Microfinance

AKMI releases report on independent study of Microfinance in Karnataka

akmi microfinance reportThe Association of Karnataka Microfinance Institutions(http://akmi.in) has released an independent report on microfinance in Karnataka. The report confirms the excellent work done by microfinance institutions over the decade for the financial inclusion of the poor.

In terms of outreach & penetration Karnataka ranks second only to Andhra Pradesh and as shown in the report on many key parameters like pricing, operating efficiency, portfolio quality and serving the poor in all 26 districts including the 10 poorest, the MFIs in Karnataka are the best in the country.

In 2009 the MFIs in 4 towns in South Karnataka faced the problem of mass default. This has been widely publicized in press & and industry. Based on the discussions AKMI had with the RBI in Bangalore, we commissioned an independent study & report by two of the most respected institutions at national & international levels: EDA-Rural and CGAP respectively.

Download the report at the link below

Karnataka Microfinance Report 2010 By AKMI – A Report highlighting the role of Competition and External Agents in the 2009 Deliquency Crisis among Microfinance Institutions in Southern Karnataka

The objectives of the study were:

• To get a clear independent/unbiased picture, analysis and recommendations of the crisis from industry expertsin order to work out constructive solutions. This has important lessons for the microfinance industry. These kinds of events have occurred in other parts of India and the world.

• Second, both the national & international press had been publishing sensational articles based on little or partial knowledge of the issues involved. This report should bring clarity.

There are a number of key issues & recommendations for MFI’s which are highlighted in this report:

Key Issues

1.Aggressive growth of MFIs in terms of outreach leading to dilution of processes & disciplines in acquiring customer outreach inherent in the group lending methodologies. This resulted in proliferations of agents in sourcing customers and in some cases phantom customers were used by fraudsters which triggered the crisis as is the case in Kolar. The lessons have been learnt by MFIs and disciplines have been tightened.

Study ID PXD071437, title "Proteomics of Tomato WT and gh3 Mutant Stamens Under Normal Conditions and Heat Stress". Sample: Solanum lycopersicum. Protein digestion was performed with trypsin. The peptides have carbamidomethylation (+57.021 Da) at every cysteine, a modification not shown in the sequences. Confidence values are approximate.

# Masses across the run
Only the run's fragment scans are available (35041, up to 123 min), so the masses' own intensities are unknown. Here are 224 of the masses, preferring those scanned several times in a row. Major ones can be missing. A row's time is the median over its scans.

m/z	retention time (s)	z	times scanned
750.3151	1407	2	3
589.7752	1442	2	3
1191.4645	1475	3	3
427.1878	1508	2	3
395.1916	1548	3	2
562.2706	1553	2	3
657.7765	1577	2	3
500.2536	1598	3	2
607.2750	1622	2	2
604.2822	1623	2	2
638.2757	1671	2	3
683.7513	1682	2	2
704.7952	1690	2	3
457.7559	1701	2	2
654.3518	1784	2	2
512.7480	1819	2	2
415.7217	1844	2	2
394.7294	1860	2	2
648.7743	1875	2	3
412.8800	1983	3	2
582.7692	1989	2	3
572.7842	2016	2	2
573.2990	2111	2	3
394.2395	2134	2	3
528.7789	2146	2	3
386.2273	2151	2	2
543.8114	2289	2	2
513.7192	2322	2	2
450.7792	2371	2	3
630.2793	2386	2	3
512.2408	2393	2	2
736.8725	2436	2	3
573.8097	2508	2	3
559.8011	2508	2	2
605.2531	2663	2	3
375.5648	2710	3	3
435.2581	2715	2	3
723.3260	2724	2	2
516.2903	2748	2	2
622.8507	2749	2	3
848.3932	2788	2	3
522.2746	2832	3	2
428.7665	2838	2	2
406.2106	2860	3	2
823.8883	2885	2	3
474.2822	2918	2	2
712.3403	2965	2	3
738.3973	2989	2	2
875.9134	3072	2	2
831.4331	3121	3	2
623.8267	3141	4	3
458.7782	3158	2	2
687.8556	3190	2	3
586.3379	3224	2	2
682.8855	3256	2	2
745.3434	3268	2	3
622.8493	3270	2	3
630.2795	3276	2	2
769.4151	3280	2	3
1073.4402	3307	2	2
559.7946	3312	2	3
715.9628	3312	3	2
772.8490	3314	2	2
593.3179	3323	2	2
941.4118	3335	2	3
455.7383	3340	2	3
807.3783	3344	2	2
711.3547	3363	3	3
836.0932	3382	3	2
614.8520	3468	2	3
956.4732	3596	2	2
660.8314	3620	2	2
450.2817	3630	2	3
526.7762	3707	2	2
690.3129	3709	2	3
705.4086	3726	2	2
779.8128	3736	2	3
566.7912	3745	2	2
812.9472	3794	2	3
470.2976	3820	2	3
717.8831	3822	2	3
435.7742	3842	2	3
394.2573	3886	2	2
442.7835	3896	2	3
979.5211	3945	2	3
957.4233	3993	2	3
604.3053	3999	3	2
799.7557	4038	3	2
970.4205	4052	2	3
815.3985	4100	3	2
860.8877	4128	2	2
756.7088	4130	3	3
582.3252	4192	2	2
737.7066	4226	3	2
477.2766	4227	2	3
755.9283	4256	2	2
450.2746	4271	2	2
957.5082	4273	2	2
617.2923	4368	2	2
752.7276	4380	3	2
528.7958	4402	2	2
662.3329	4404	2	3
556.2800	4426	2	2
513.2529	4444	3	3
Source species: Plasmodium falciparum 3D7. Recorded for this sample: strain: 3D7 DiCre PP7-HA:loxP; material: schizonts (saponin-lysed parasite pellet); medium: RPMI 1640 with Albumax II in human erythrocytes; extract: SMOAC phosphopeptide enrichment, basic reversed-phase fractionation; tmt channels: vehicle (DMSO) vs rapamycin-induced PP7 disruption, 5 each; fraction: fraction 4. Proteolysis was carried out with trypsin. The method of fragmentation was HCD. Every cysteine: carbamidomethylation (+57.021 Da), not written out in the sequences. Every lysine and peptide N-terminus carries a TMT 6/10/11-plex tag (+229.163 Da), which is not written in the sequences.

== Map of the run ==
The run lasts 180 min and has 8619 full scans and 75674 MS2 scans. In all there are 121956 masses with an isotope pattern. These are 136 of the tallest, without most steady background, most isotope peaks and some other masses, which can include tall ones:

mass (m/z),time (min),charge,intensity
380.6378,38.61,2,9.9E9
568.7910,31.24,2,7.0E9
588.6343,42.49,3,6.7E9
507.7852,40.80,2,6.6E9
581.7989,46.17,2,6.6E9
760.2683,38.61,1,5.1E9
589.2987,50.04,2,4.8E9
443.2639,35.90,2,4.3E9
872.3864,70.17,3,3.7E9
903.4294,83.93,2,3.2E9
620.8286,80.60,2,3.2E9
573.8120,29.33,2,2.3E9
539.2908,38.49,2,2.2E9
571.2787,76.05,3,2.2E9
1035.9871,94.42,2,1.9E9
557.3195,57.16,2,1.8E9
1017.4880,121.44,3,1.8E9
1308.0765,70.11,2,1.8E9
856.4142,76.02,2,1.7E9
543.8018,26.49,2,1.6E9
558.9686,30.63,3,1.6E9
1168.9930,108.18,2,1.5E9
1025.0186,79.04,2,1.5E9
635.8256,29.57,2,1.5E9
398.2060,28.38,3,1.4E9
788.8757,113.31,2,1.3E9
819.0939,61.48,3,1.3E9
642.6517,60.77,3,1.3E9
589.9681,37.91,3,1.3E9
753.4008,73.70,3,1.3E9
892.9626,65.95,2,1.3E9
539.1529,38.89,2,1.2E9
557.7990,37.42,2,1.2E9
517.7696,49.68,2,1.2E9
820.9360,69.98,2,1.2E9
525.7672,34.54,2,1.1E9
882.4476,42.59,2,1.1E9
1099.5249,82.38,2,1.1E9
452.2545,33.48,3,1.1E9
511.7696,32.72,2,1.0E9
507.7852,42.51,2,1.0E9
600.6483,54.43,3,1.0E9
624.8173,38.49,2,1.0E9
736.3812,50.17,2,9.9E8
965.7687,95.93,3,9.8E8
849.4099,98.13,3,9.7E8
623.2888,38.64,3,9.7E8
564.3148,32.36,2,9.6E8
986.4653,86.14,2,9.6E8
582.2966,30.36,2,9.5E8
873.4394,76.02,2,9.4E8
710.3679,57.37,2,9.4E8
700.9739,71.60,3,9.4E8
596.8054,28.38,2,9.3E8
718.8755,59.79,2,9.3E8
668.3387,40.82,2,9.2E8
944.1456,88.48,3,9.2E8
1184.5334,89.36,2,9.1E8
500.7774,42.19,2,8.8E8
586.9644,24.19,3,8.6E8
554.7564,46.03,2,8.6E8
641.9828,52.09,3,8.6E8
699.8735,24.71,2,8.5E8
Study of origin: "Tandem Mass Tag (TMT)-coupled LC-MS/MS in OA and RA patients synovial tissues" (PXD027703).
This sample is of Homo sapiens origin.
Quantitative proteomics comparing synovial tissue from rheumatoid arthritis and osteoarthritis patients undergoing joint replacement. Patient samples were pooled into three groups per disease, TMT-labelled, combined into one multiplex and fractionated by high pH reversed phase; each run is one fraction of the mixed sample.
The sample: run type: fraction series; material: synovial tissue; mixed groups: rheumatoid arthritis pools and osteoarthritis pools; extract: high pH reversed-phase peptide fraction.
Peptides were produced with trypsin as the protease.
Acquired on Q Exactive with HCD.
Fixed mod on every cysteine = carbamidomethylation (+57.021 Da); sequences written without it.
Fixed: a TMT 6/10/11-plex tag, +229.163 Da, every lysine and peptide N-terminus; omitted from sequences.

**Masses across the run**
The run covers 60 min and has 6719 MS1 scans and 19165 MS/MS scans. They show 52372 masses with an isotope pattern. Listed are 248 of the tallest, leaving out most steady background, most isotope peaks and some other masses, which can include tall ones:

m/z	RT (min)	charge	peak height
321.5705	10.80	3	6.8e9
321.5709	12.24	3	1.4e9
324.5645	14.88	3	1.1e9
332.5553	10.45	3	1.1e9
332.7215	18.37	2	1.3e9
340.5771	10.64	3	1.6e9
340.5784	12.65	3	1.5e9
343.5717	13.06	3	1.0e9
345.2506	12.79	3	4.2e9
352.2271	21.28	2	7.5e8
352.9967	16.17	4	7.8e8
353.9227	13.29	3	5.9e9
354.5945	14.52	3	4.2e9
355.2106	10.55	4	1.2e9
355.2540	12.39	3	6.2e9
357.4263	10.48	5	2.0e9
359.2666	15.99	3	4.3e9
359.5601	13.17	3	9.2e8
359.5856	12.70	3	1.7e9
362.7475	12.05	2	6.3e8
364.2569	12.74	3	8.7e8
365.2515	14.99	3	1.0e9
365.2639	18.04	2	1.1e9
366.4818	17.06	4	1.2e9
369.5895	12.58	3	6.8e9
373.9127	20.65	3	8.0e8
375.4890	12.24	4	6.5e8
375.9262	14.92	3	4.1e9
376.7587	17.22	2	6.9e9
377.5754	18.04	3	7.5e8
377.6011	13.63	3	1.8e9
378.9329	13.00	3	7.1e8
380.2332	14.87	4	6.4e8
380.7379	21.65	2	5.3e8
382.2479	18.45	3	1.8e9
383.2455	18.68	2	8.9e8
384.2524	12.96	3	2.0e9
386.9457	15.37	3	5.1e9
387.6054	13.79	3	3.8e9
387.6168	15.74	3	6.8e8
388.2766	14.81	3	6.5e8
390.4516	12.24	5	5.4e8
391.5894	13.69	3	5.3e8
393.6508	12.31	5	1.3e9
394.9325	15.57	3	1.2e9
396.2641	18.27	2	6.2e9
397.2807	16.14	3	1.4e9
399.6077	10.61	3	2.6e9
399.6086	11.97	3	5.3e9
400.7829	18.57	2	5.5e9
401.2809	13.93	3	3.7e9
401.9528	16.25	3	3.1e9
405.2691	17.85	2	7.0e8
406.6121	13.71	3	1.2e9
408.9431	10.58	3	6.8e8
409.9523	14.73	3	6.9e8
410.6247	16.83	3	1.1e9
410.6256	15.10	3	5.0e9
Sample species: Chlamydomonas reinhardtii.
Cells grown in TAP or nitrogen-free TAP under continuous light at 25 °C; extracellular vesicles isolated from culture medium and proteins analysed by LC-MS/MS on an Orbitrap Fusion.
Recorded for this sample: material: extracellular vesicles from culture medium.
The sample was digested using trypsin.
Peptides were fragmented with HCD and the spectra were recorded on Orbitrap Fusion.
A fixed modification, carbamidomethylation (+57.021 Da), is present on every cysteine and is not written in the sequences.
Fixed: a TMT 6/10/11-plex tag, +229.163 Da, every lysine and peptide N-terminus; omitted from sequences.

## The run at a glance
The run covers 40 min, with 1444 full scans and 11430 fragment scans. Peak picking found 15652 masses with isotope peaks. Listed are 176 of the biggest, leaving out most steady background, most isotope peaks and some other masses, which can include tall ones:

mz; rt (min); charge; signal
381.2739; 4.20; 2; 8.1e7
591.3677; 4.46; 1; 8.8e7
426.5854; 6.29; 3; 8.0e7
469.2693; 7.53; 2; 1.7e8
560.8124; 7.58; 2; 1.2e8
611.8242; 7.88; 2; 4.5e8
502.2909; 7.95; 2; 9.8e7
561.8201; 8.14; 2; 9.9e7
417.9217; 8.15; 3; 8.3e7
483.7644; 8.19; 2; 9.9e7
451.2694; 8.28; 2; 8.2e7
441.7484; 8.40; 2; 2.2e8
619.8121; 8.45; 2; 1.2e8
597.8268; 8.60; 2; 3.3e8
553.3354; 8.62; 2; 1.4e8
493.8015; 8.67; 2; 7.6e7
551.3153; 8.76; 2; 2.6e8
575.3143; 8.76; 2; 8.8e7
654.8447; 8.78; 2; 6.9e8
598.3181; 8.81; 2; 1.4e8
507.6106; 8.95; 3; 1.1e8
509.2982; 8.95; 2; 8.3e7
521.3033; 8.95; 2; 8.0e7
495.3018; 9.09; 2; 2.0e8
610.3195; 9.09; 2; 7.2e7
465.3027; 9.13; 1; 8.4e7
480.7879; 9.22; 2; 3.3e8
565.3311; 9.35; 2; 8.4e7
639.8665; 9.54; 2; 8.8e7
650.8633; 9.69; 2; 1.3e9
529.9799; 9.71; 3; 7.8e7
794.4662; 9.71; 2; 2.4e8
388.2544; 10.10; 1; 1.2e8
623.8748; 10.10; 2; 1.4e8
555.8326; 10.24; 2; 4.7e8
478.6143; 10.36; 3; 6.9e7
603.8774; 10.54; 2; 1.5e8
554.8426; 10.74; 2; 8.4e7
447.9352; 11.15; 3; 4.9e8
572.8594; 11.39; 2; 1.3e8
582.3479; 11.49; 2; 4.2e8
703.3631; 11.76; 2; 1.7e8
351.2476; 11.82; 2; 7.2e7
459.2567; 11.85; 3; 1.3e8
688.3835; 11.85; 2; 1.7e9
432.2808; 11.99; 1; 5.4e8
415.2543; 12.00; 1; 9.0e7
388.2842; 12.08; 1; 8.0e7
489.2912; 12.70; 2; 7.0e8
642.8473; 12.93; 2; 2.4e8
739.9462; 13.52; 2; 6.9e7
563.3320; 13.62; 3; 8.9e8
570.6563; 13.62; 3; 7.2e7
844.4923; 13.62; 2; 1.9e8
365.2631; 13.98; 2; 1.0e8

2.Over extension of credit through multiple lending: A small section of the customers had over borrowed and were unable to repay. However as indicated in the research done by CGAP, in other districts like Davangere & Nanjungud where levels of multiple lending is higher did not result in mass default. Their conclusion is ‘multiple lending per se is not responsible for the crisis’.

As will be observed on careful analysis of the report that the crisis was a result of not only undisciplined lending to some sections of the customers but issues involved: social (gender equations in families), economic (down turn of silk industry), vested business interest (money lender cum silk reeling businessmen) and communal organization as in Mysore who took advantage of the situation. The MFIs are bound by the Code of Conduct laid out by the Microfinance Institutions Network (MFIN) in terms of restricting numbers of lenders to a maximum of 3 and not exceeding a total amount of group lending to Rs. 50,000.

3.Coercive Collection Practices: The goal for zero delinquency & group guarantee has led to practices where the entire customer groups have to stay in the weekly meetings for extended hours, thus disrupting family and professional life. MFIs are adapting to processes diluting the group guarantee and introducing practices which do not inconvenience customers. This is also part of the RBI, AKMI, MFIN & Sa-Dhan code of conduct which is being enforced.

4.Not Re-financing loans for customers with genuine economic or family problems: Increasingly progressive MFIs are sensitive to such issues and have adopted these practices to reschedule these loans.

5.Customer Oath invoking Hindu Goddess: Oath taking is an integral part of the credit discipline and practiced in many countries including Grameen Bank in Bangladesh. Most MFIs are secular and Gods to be invoked are customer’s choice based on their religion. The oath includes not just repaying the loans taken but to use the money for family’s welfare and educate all their children. This practice has been misinterpreted by those who have vested interest.

6.Not working with Community Leaders to resolve local issues: This is specific to Kolar and as indicated in the report subsequently it was implemented by AKMI in Siddlaghata & Ramnagara. It is unfortunate that MFIs had to resort to local authorities in cases of physical violence against the staff & destruction of property, as was the case in Kolar.

Recommendations:

1.Sharing of information & through credit bureau: This process has already started through the district level chapters of AKMI. MFIN has already initiated the process of sharing of customer data through credit bureau, though this will take a year or two to be effective.

2.Individual Lending for customers with large borrowing requirements: A number of MFIs have started the individual lending program.

3.Rescheduling loans for customer with genuine problems & working with community leaders in times of crisis: Both these issues have been covered in Issues 4 & 6 above.

Abhay N

Author : 

Abhay is the founder and managing editor of India Microfinance. He is passionate about microfinance, financial inclusion and social entrepreneurship in India.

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